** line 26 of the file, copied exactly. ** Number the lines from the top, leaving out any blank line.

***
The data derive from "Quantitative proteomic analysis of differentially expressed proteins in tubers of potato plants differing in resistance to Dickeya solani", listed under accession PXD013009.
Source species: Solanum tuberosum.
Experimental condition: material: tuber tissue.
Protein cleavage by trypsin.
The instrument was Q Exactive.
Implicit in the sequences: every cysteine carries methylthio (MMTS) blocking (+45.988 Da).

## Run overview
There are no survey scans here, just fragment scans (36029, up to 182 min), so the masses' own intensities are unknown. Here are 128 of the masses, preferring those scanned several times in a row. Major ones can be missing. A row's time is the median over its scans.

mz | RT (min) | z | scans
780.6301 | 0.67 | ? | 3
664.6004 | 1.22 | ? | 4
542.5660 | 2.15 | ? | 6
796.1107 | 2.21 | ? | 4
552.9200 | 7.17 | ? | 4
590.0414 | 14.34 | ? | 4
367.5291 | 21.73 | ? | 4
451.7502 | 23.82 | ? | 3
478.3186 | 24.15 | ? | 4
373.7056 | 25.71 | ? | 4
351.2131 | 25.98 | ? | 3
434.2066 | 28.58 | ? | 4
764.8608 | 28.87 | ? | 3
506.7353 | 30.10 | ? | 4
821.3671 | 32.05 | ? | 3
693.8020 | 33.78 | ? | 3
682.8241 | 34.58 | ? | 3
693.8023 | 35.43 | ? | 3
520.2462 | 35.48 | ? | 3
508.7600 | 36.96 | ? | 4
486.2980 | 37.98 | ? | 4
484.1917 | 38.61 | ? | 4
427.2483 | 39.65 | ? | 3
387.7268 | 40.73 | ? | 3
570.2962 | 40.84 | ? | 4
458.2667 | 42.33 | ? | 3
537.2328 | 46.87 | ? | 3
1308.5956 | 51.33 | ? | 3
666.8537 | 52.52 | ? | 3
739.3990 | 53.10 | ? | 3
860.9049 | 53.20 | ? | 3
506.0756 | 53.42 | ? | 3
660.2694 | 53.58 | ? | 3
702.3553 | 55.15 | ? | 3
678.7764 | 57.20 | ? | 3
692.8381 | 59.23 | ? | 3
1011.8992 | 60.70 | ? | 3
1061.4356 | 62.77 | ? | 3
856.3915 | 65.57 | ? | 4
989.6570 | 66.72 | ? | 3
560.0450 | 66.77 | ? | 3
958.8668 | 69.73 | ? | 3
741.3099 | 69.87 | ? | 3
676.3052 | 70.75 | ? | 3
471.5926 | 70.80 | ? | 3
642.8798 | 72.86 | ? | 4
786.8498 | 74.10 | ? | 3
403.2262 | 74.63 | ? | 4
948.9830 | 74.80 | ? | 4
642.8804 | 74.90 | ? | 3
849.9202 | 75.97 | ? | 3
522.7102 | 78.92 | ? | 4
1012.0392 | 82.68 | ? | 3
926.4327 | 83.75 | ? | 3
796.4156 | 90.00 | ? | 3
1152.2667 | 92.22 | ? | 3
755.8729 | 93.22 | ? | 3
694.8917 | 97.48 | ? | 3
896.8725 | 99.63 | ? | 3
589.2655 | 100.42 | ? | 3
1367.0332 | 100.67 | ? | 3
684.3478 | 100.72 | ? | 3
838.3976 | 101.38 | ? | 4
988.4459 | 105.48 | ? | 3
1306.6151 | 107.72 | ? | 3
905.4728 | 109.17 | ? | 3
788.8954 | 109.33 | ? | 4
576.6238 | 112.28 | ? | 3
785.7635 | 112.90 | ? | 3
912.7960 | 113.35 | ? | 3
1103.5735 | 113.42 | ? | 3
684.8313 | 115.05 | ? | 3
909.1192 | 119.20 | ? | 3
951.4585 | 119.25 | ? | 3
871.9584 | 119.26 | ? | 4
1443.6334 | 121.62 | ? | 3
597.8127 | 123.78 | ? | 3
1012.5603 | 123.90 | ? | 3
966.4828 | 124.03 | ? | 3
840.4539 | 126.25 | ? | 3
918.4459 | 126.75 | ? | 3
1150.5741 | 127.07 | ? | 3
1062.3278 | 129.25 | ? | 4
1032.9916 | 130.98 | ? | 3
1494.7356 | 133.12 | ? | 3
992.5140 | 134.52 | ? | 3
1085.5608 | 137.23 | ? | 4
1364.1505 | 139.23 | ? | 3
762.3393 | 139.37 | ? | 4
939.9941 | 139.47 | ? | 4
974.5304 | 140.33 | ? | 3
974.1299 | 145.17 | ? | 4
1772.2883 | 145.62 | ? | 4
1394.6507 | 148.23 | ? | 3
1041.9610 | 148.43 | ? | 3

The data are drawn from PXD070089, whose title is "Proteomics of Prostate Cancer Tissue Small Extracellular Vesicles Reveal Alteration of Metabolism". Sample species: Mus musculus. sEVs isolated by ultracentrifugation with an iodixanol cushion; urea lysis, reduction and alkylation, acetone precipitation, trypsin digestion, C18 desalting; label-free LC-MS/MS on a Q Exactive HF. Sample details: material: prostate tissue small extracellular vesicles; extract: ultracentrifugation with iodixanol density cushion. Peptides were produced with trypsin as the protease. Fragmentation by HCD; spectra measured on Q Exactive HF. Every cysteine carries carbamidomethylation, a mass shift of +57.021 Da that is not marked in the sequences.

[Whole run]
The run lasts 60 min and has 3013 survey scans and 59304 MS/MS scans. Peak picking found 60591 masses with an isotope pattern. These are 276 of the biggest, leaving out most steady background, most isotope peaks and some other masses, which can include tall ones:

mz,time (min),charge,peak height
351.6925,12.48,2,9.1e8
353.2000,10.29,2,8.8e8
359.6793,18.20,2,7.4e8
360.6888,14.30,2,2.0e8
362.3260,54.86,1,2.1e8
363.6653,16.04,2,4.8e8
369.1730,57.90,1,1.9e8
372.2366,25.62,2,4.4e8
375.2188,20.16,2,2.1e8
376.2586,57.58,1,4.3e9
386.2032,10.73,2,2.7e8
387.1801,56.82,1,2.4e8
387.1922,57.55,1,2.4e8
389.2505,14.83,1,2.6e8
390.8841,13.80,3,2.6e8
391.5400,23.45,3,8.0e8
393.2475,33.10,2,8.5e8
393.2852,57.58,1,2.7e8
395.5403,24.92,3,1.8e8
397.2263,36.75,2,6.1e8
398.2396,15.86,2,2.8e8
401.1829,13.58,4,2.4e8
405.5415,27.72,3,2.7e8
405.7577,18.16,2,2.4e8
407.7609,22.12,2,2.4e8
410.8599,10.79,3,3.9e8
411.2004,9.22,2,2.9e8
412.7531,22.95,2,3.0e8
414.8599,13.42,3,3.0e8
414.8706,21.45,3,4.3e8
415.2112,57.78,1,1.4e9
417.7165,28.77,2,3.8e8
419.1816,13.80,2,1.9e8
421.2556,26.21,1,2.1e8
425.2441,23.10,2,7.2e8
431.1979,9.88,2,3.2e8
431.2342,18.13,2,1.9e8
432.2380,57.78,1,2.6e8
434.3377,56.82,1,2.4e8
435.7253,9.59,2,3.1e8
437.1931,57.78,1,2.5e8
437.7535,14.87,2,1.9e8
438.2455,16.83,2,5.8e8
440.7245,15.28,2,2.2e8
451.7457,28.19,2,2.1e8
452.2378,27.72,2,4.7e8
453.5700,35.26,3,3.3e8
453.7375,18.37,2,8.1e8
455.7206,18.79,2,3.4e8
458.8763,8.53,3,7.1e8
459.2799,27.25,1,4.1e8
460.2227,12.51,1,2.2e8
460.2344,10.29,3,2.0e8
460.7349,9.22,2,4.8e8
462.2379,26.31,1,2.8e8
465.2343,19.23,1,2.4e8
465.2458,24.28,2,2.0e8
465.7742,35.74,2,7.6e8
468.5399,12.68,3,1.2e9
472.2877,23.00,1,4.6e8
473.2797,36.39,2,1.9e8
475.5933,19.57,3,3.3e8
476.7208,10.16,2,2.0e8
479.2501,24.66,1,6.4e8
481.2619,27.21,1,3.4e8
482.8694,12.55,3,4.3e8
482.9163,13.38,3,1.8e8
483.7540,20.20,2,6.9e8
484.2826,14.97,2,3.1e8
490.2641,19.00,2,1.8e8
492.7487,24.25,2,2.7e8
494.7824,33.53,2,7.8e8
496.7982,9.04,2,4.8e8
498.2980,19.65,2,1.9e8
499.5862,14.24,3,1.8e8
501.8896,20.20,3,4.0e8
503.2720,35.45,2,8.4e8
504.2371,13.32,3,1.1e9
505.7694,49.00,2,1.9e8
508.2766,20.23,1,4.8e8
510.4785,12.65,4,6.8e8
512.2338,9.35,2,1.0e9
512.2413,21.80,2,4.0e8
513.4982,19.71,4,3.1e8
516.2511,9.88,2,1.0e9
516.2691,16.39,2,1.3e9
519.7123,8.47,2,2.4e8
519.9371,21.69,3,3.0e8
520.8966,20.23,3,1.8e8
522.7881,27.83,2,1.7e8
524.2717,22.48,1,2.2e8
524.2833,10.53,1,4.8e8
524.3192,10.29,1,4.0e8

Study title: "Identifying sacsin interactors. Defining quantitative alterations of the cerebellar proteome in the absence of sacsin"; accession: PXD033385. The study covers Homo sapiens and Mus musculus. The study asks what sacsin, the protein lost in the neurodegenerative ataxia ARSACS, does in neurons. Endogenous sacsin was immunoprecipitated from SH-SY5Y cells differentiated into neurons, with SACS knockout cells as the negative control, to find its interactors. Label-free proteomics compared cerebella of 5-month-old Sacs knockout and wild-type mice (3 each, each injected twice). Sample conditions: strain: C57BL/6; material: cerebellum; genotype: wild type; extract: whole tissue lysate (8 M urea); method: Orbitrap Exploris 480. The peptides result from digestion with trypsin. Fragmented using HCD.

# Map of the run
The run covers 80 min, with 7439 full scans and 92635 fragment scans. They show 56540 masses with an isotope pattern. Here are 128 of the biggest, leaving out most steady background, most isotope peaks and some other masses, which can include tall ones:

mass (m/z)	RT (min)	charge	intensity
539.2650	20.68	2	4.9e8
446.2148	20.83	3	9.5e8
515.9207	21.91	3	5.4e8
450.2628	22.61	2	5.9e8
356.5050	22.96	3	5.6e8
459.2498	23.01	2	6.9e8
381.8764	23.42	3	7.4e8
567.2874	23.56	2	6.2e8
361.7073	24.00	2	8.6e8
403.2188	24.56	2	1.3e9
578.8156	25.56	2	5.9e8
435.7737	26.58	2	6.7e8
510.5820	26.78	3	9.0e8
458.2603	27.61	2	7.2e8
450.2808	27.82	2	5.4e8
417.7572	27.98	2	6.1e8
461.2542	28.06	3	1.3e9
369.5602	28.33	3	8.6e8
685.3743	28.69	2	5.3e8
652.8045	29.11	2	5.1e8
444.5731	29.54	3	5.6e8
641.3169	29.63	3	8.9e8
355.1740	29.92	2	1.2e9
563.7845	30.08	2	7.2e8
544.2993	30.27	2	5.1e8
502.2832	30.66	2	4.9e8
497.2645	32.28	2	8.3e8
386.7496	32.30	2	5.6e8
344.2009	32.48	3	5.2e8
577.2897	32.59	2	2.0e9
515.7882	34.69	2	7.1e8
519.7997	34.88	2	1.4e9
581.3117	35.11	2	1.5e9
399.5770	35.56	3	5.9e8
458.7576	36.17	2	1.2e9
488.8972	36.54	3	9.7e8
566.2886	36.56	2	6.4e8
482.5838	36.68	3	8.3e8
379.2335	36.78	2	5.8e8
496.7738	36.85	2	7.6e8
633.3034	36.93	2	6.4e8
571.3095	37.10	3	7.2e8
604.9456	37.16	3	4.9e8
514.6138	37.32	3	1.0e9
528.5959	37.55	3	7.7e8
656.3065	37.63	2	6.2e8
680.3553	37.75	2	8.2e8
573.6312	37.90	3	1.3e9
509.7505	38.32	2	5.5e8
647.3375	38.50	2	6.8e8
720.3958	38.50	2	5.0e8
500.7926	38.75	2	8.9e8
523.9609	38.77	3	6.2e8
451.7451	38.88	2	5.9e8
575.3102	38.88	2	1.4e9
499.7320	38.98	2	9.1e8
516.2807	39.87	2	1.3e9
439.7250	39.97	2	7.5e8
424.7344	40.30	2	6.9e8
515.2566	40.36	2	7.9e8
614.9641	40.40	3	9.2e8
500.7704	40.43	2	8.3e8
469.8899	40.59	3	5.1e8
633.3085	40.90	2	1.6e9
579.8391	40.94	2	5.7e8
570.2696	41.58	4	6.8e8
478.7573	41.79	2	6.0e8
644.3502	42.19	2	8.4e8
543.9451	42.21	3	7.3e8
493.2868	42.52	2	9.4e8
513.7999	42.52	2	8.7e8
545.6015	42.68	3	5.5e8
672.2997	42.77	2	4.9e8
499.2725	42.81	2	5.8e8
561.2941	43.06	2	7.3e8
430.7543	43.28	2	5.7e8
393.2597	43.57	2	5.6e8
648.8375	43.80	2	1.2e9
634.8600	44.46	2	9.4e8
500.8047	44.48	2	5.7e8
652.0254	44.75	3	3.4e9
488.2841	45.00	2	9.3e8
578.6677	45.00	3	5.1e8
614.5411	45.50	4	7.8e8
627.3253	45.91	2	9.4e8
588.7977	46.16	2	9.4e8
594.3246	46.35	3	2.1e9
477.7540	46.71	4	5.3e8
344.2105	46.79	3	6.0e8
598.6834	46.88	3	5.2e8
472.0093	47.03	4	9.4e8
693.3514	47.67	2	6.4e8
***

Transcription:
682.8241 | 34.58 | ? | 3